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Epilepsy drug may delay aging

January 13, 2005 By Helen Pearson This article courtesy of Nature News.

Treatments lengthen worm lives, but proving human effect will be tricky.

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A group of drugs already approved for humans can prolong the lifespan of worms. So, will these medicines be sought after by those seeking eternal youth?

Researchers have long been trying to find drugs or elixirs that can stave off ageing. But they have met with little success, partly because it is laborious and time-consuming to show that a drug adds years to our lives.

To get around this problem, Kerry Kornfeld of Washington University in St Louis, Missouri, and his team tested drugs on a tiny, short-lived worm called Caenorhabditis elegans. Researchers have shown before that tweaking certain genes can prolong this worm's life.

The team split the worms into groups and doped their food with 19 prescription medicines, from steroids to diuretics to anti-inflammatory drugs. "We went through a pharmaceutical textbook and picked a drug from each class," Kornfeld says.

Most of the drugs had no effect, or even killed the worms at high doses. But an anticonvulsant used to fight epilepsy, and two other similar compounds, lengthened the animals' lives by as much as 50%. Normal signs of ageing were also delayed in the animals.

Broad sweep

We went through a textbook and picked a drug from each class.
Kerry Kornfeld
Washington University School of Medicine, St Louis
There is no proof that these drugs will extend lifespan in people. But Kornfeld says it is possible, because the genes and molecules that control the ageing process in worms generally exist in mammals too.

"It has the potential to be a real breakthrough," agrees David Sinclair who studies ageing at Harvard Medical School in Boston. "Fifty years from now people could look back and think that this was a turning point."

Researchers already know about a number of genes that influence lifespan in worms and other animals. But the hunt for drugs that defy ageing has only just begun, and much of the work has focused on one main group of genes that work together.

The anticonvulsant drugs appear to work without the help of these genes, because they prolong lifespan even when those genes are crippled. So the study is important because it hints at a new way in which ageing might be controlled, Sinclair says.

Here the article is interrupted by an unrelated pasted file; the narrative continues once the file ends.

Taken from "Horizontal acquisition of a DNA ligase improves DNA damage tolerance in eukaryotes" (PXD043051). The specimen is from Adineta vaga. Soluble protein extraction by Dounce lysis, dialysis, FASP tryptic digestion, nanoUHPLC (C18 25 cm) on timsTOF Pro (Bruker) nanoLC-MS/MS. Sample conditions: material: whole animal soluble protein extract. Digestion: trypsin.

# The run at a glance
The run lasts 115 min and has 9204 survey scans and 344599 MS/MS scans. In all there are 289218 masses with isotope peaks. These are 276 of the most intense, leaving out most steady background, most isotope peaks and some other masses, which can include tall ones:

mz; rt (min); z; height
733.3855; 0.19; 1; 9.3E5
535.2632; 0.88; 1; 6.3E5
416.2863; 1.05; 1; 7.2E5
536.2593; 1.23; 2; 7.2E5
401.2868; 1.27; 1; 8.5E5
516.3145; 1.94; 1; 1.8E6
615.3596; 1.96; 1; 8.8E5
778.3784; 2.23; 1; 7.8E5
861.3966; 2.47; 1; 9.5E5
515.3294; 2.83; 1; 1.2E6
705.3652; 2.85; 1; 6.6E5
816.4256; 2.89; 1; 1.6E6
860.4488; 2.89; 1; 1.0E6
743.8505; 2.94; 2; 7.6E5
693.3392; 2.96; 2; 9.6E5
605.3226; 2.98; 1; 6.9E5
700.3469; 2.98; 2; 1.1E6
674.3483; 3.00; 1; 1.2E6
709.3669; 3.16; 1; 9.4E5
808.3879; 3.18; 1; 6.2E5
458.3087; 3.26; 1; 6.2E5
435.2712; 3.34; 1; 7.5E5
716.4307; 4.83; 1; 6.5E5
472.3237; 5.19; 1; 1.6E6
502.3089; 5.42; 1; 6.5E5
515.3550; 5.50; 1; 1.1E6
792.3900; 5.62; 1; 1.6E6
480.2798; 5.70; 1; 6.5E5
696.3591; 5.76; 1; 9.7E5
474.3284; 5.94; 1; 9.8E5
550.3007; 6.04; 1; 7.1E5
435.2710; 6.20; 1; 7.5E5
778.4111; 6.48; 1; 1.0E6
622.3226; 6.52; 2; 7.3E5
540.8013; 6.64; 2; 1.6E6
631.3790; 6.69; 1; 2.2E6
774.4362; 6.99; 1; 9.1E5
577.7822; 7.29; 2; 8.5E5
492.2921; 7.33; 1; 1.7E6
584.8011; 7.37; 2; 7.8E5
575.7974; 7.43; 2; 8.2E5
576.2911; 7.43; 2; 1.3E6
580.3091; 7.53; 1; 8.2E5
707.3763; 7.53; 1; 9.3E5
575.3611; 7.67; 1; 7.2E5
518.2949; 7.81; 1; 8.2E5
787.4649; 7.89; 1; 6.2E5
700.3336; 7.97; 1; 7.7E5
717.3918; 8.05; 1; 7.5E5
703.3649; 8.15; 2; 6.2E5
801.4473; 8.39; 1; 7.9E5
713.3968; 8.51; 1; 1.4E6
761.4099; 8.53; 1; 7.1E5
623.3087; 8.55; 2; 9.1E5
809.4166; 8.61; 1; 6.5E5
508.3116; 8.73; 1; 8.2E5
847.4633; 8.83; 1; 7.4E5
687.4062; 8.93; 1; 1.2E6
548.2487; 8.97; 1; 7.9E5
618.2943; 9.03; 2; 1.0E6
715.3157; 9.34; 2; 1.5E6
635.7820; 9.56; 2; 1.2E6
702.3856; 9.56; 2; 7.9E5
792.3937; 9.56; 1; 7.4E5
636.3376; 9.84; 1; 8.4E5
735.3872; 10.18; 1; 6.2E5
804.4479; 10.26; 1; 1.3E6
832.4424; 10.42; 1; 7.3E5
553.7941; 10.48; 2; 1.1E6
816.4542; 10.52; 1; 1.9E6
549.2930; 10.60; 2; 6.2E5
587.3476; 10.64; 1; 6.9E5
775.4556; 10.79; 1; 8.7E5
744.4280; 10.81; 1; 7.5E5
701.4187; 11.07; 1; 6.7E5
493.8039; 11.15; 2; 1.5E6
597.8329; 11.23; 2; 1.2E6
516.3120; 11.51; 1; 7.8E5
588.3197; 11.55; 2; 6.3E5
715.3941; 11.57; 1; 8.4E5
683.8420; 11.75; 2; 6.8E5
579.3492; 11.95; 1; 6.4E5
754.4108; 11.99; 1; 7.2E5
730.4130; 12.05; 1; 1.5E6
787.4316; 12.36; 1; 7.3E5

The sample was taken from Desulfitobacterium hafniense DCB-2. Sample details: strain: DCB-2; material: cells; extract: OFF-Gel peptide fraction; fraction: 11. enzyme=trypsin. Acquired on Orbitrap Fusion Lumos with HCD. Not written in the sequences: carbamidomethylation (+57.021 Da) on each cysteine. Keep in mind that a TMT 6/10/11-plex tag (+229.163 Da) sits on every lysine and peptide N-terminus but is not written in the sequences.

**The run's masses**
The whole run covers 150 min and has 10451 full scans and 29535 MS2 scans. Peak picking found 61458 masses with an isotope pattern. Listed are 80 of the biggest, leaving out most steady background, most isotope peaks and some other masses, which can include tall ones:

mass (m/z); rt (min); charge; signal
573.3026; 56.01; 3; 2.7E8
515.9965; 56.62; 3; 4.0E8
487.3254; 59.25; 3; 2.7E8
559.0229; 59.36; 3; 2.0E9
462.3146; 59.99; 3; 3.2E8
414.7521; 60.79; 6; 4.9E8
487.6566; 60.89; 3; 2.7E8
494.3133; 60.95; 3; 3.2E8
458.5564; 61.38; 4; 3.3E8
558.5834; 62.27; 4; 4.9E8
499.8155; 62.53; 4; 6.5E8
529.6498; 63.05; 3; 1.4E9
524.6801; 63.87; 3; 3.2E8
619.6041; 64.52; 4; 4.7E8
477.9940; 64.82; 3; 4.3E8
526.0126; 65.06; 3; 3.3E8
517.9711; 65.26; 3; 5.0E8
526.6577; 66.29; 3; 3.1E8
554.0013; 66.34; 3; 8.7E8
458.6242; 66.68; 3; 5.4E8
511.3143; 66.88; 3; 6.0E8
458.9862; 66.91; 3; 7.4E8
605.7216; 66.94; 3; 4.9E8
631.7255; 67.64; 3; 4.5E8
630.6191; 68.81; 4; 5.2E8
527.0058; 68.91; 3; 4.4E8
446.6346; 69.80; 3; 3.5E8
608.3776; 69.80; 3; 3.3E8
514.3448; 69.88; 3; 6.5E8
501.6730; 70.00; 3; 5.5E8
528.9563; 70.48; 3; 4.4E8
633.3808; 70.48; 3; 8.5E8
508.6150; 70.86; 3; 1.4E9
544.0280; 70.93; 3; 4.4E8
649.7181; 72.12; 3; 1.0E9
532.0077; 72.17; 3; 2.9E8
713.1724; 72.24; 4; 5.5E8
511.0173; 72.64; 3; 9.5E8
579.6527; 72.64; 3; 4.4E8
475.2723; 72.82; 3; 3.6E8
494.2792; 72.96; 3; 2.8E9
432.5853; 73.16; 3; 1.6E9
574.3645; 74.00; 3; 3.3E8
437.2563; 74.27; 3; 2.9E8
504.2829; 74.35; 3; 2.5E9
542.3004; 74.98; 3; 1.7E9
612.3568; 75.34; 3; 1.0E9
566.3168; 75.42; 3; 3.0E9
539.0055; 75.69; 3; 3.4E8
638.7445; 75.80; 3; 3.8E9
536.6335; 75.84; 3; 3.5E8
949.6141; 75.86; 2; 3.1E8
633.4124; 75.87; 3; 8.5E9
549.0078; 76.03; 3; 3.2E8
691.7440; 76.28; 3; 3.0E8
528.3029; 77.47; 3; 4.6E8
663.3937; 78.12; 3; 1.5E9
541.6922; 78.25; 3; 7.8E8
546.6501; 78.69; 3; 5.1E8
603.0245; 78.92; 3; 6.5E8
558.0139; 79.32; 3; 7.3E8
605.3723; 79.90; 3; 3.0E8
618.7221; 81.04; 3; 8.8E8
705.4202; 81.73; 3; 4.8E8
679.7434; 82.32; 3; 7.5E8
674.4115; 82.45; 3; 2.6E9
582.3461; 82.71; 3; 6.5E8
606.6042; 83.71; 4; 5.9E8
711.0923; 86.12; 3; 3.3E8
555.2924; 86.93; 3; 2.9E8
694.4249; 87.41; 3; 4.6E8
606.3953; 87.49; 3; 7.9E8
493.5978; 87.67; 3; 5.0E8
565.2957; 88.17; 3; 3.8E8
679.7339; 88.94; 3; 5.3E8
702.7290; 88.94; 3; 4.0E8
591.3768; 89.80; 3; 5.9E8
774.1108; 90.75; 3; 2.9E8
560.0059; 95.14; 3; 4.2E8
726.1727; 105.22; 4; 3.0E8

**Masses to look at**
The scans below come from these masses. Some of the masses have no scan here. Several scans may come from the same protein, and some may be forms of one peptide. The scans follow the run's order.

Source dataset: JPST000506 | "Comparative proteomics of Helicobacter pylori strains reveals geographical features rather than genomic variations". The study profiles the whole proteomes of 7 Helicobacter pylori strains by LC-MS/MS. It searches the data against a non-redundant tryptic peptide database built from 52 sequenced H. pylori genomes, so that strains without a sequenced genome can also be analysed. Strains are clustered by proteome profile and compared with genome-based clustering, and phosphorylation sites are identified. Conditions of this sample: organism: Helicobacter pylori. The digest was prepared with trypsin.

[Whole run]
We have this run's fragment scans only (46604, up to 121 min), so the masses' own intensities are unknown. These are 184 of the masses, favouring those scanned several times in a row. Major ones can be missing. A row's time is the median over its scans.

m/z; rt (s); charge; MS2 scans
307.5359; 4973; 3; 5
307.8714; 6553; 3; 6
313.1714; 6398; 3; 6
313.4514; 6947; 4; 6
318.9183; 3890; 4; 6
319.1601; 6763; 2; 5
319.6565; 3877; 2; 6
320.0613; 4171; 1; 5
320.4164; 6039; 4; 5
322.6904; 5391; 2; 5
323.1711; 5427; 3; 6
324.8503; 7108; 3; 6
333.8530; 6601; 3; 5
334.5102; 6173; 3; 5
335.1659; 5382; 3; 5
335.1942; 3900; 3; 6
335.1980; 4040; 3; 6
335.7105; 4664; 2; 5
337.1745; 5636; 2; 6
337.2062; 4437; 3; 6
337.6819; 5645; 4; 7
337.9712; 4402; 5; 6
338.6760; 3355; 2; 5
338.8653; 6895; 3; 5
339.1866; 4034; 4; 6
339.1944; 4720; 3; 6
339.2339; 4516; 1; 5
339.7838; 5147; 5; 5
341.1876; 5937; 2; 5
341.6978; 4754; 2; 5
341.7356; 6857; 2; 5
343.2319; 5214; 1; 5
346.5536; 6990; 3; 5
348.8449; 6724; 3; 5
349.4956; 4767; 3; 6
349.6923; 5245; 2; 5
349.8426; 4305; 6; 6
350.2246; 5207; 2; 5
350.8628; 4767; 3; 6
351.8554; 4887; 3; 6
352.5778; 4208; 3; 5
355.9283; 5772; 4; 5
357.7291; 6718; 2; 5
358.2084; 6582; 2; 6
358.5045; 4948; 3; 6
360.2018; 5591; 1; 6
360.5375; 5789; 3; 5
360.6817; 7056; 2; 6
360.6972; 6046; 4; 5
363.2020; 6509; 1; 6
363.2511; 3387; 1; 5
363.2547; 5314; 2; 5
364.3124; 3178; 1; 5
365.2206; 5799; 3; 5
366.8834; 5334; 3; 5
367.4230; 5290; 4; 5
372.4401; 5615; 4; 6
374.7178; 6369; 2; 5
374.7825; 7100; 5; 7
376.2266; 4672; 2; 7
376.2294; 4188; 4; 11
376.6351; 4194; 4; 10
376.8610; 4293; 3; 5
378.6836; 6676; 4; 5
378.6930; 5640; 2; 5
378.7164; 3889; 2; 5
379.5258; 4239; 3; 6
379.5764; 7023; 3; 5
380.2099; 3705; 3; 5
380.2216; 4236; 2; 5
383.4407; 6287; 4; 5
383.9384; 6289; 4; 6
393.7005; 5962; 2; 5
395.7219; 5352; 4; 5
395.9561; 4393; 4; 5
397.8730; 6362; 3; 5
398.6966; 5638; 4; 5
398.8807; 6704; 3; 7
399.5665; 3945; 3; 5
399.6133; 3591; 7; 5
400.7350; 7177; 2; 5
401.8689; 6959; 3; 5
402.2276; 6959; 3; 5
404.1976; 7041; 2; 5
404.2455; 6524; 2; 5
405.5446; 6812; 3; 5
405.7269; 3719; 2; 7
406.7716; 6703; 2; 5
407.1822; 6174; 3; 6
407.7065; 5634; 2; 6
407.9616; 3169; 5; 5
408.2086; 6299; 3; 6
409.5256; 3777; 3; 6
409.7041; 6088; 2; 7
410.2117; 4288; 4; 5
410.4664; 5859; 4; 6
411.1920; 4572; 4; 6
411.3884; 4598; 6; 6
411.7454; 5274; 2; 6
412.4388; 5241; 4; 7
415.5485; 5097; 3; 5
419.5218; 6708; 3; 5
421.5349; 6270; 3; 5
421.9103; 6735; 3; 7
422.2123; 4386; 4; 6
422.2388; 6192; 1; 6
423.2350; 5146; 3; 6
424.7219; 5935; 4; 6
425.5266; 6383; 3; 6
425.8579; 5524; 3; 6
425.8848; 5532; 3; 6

Scatter shot

It has the potential to be a real breakthrough.
David Sinclair
Harvard Medical School in Boston
Nobody knows exactly how the anticonvulsants work. The drugs are known to act on the nervous system, but they were developed in the 1950s and their exact mode of action has never been worked out.

But Kornfeld believes that the anti-ageing effects come from altering the nervous system, because the drugs prompted the worms' nerves to trigger egg laying and movement. He suggests that the nervous system somehow influences the rate of ageing in the rest of the body.

In theory, doctors could start prescribing the anticonvulsants tomorrow because they are already approved for human use. But experts say that this would be premature because there could be unknown long-term risks.

Testing the drugs in humans remains difficult. Because the drugs are prescribed mainly to children, there is no suitable human group already taking them that could be studied. If their anti-ageing effects were to be tested in people, doctors would probably have to examine their effect on diseases associated with ageing such as diabetes or Alzheimer's, as it would take many decades for any effects on lifespan to show up.

For now, Kornfeld and his team plan to test the drugs in flies and mice, and to widen their search to other types of chemical. "There may be other goodies in the pharmacy," Kornfeld says.

References

  1. Evason, K., Hunag, C., Yamben, I., Covey, D. F. & Kornfeld, K. Science 307, 258–262 doi:10.1126/science.1105299 (2004).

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